Yep! In French: J'écris mes lettres propres / I write my own letters. propio, propre, proprius.
Shouldn't the English translation of this really be, "I write my own letters." ?
Why is it not propios? I thought if the subject is Yo the the verb must be "o" as well. I get why its plural.
masculine words usually end with 'o/e' while feminine usually ends with 'a'. However, there are exceptions to this rule
Thanks, I was going to ask which one is the right one: propio, propia, propios or propias...
Is it because the ending of cartas with -as so propias the best match here and not propia? I just want to make sure my understanding about this matter..
- In the sentence, escribo is the verb. Escribir turned to Escribo, because of the subject Yo.
- Propio is the adjective, must match the noun carta.
- Carta is a feminime noun (la carta = article la- infront of noun indicating carta is feminime), so propio changed to propia.
- Since the noun cartas in the sentence is plural, then, propia became propias.
Plural is really easy (at least in this case). "Carta" means "letter," "cartas" means "letters." "Propria" would be used with "carta," because "carta" is singular, and "proprias" would be used with "cartas," because "cartas" is plural. Hope this helps.
Yes, it can also be translated as, "I write my own letters." Either way is perfectly fine.
What was the original translation? It looks like they change it, michisjourdi.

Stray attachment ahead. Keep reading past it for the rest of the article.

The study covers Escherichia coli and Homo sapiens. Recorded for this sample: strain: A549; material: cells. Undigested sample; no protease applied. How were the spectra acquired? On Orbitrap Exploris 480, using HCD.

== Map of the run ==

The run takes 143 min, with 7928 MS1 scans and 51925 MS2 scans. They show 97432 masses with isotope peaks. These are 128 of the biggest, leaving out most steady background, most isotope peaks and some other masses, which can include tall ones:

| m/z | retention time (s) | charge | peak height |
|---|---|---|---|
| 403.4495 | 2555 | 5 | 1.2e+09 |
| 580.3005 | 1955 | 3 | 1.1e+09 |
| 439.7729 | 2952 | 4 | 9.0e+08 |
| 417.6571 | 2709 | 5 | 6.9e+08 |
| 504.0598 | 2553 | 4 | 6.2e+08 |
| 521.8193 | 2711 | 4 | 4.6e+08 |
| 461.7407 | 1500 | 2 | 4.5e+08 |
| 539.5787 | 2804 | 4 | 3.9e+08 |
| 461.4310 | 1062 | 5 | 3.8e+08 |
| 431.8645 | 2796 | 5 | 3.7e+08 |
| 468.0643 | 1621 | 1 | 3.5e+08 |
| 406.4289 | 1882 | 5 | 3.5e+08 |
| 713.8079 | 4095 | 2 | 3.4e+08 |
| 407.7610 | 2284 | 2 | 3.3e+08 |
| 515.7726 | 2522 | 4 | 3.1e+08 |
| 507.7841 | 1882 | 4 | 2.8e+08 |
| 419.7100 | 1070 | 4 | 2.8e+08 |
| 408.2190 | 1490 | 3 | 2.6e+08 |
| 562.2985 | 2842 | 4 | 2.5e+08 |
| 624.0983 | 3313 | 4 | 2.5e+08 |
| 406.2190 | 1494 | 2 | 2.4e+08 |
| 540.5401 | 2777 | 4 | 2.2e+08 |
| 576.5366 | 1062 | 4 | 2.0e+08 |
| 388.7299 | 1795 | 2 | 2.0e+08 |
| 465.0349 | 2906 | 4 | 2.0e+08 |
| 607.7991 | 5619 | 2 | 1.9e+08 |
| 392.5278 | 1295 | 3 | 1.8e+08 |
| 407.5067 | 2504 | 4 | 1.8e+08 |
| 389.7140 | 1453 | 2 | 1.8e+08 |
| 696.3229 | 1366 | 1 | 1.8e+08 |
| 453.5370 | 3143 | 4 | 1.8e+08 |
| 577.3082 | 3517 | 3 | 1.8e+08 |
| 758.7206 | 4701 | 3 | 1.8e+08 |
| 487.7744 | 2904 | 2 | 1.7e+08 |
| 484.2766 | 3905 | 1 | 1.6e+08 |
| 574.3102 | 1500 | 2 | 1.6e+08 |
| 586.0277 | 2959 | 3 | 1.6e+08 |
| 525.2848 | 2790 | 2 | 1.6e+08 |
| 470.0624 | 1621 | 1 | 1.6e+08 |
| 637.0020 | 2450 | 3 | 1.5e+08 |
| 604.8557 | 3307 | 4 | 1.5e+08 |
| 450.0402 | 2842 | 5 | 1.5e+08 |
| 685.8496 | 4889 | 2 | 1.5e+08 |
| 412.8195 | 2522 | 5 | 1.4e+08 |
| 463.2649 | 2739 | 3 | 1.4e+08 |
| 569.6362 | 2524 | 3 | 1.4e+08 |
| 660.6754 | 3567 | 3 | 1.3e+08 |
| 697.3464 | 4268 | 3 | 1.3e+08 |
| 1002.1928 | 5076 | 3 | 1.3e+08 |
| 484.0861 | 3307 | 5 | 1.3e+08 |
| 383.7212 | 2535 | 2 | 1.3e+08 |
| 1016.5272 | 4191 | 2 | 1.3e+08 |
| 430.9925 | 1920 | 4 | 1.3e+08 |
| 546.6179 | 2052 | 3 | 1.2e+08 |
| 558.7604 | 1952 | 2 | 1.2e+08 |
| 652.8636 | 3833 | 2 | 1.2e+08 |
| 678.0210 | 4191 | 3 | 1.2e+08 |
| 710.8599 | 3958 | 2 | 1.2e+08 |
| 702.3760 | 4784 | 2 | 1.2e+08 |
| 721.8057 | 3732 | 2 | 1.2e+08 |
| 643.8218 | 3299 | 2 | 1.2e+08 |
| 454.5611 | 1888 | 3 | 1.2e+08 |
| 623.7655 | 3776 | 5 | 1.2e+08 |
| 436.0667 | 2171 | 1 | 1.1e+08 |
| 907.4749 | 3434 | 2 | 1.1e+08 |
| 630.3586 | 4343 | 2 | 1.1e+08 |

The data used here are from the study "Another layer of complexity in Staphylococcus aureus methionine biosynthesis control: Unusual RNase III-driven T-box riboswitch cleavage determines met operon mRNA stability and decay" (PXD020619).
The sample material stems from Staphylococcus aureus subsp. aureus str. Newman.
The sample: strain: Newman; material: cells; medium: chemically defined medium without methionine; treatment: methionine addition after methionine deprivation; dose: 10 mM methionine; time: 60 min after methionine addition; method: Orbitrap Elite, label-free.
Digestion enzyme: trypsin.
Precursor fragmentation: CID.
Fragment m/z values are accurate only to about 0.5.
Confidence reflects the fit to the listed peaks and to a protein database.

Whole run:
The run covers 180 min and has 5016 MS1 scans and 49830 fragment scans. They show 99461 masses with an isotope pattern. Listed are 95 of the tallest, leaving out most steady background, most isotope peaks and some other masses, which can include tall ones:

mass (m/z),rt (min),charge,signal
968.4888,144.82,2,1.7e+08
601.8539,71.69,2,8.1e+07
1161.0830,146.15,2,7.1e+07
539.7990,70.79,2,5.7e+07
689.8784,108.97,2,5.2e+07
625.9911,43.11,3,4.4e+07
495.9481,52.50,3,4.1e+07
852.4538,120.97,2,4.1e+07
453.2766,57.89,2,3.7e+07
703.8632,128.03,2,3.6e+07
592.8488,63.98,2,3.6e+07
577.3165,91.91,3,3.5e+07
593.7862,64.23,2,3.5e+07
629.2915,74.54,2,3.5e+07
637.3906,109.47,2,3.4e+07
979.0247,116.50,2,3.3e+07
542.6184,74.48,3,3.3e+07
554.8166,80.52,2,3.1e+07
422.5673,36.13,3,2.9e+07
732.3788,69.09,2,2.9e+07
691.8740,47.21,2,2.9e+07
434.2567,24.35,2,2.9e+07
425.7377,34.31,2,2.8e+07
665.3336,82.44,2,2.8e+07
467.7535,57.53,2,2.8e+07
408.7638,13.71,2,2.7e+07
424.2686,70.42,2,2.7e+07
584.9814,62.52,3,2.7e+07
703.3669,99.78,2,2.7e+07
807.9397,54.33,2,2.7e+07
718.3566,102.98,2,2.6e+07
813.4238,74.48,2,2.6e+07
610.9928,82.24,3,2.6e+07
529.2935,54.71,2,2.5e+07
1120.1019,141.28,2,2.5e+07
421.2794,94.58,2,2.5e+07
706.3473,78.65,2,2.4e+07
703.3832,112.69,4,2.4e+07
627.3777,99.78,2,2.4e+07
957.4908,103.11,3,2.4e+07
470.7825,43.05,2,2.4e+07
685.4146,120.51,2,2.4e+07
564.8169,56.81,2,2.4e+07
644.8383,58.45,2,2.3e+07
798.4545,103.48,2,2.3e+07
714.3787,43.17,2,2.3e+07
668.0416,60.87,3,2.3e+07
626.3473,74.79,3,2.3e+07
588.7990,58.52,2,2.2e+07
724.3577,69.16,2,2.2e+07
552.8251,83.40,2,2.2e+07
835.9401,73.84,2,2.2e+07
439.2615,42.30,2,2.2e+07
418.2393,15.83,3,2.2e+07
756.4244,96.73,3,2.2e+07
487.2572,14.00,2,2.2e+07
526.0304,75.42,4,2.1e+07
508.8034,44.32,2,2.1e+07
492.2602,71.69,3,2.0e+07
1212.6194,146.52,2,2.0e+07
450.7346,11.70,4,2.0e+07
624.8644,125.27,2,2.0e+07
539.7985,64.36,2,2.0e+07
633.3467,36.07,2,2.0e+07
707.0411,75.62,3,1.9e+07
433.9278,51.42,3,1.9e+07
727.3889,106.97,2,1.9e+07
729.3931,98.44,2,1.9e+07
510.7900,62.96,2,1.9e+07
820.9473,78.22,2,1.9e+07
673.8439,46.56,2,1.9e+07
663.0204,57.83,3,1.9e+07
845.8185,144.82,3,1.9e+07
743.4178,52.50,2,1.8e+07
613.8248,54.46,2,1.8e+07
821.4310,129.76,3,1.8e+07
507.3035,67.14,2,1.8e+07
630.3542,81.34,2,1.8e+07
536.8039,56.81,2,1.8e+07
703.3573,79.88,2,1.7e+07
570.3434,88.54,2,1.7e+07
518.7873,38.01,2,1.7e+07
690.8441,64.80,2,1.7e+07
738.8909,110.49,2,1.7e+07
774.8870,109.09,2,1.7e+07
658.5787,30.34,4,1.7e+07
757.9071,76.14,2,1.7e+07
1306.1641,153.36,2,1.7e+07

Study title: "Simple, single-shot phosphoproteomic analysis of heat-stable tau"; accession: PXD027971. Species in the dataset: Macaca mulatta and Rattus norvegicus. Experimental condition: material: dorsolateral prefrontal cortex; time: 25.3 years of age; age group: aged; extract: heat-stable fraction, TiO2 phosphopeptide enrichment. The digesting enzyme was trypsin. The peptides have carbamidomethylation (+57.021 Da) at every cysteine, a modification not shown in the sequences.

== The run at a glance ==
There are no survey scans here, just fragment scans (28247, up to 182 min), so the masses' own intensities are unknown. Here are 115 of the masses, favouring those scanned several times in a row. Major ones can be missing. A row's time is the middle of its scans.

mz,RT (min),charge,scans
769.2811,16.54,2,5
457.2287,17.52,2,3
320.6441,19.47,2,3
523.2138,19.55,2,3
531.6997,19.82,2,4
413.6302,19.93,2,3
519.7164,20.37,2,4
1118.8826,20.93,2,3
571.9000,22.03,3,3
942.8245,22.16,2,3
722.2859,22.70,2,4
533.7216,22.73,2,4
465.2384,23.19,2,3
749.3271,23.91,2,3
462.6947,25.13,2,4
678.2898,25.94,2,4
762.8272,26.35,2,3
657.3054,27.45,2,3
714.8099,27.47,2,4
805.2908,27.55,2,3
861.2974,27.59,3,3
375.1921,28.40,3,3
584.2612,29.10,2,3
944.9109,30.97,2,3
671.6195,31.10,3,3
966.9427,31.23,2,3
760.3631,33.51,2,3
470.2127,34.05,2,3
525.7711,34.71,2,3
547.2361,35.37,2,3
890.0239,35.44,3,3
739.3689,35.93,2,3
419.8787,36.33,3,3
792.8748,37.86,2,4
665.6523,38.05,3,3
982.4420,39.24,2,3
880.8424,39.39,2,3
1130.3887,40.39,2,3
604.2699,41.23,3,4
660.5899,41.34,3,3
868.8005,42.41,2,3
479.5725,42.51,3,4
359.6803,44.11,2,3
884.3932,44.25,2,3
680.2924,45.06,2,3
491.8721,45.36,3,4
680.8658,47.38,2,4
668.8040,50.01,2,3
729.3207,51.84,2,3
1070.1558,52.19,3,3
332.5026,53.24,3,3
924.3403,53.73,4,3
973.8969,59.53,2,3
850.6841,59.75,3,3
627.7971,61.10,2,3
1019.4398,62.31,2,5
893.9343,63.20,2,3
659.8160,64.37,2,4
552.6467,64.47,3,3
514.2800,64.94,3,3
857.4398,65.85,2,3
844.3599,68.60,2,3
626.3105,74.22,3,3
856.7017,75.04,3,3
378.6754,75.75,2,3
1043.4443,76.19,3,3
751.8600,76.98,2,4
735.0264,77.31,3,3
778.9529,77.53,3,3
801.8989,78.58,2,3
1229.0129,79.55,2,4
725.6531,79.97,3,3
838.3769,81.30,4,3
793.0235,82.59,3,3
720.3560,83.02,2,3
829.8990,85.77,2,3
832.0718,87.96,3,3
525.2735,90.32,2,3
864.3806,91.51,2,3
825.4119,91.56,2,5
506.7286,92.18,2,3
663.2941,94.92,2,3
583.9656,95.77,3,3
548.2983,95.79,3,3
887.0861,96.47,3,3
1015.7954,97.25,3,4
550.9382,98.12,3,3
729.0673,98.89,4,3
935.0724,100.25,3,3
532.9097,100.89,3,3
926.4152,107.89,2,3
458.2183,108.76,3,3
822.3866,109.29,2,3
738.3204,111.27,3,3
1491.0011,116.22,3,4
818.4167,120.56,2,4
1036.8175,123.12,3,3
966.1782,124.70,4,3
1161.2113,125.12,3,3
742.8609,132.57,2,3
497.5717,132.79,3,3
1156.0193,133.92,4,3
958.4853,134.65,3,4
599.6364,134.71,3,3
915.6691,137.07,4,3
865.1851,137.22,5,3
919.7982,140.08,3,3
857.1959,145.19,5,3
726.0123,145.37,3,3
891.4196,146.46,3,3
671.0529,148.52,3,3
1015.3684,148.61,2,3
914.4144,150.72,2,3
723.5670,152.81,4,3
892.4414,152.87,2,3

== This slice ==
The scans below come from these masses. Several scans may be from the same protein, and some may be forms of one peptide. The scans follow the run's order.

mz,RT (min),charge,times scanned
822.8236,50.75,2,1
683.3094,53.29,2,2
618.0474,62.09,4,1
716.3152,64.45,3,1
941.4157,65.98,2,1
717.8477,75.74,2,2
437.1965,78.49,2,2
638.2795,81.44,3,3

I read every comment made with that angry Ichigo avatar as though you're saying it angrily. It amuses me.
Here's a link that is a good introduction. You'll find this is the basics and you there are other links as well.
Link is dead. This one works: http://spanish.about.com/cs/grammar/a/whereadjective.htm
Correspondence is a completely different word than the word for letters! One is correspondencia, the other is cartas.
Whether an adjective goes before or after a noun depends what is meaning to be said and tradition. I mean the rules of the game. For example, if one was wanting to say, a good man in Spanish it would be, "un buen hombre." If one wanted to say, a great man, it would be, “un gran hombre." And, "gran," here is short for, "grande." When "grande" is used before a noun it is always cut down in size like that. But you can put it behind the noun, also. "Un hombre grande." The meaning then changes because of the different placement. Now it says, a large man, or big man. If you wanted to emphasize this you could say, "¡un hombre muy grande!" A really big man!
If you were using a color the adjective would go behind. "Un hombre azule." A Blue Man.
indianburger, I answered your question a whole year behind the time you asked it. You should already well know the answer now if you had continued with your studies. But I know that at this point in the lessons there are others with the same question rattling around in their heads. Your question needed answering, so did.
I write to myself all the time. Talk to myself, too. Fortunately, I am usually in agreement with myself.
Does "Yo escribo" only mean: 'I write'? Or can it be used for the present tense 'I am writing' as well?
I believe you're right, but no one has addressed it appropriately. See my comment above.
I think that cartas means cards when it's talking about playing cards. I could be wrong about that. Also naipes are playing cards.
Right. There are most commonly no OPTIONS. The other words are there most commonly for our education. They most commonly show other uses of a word.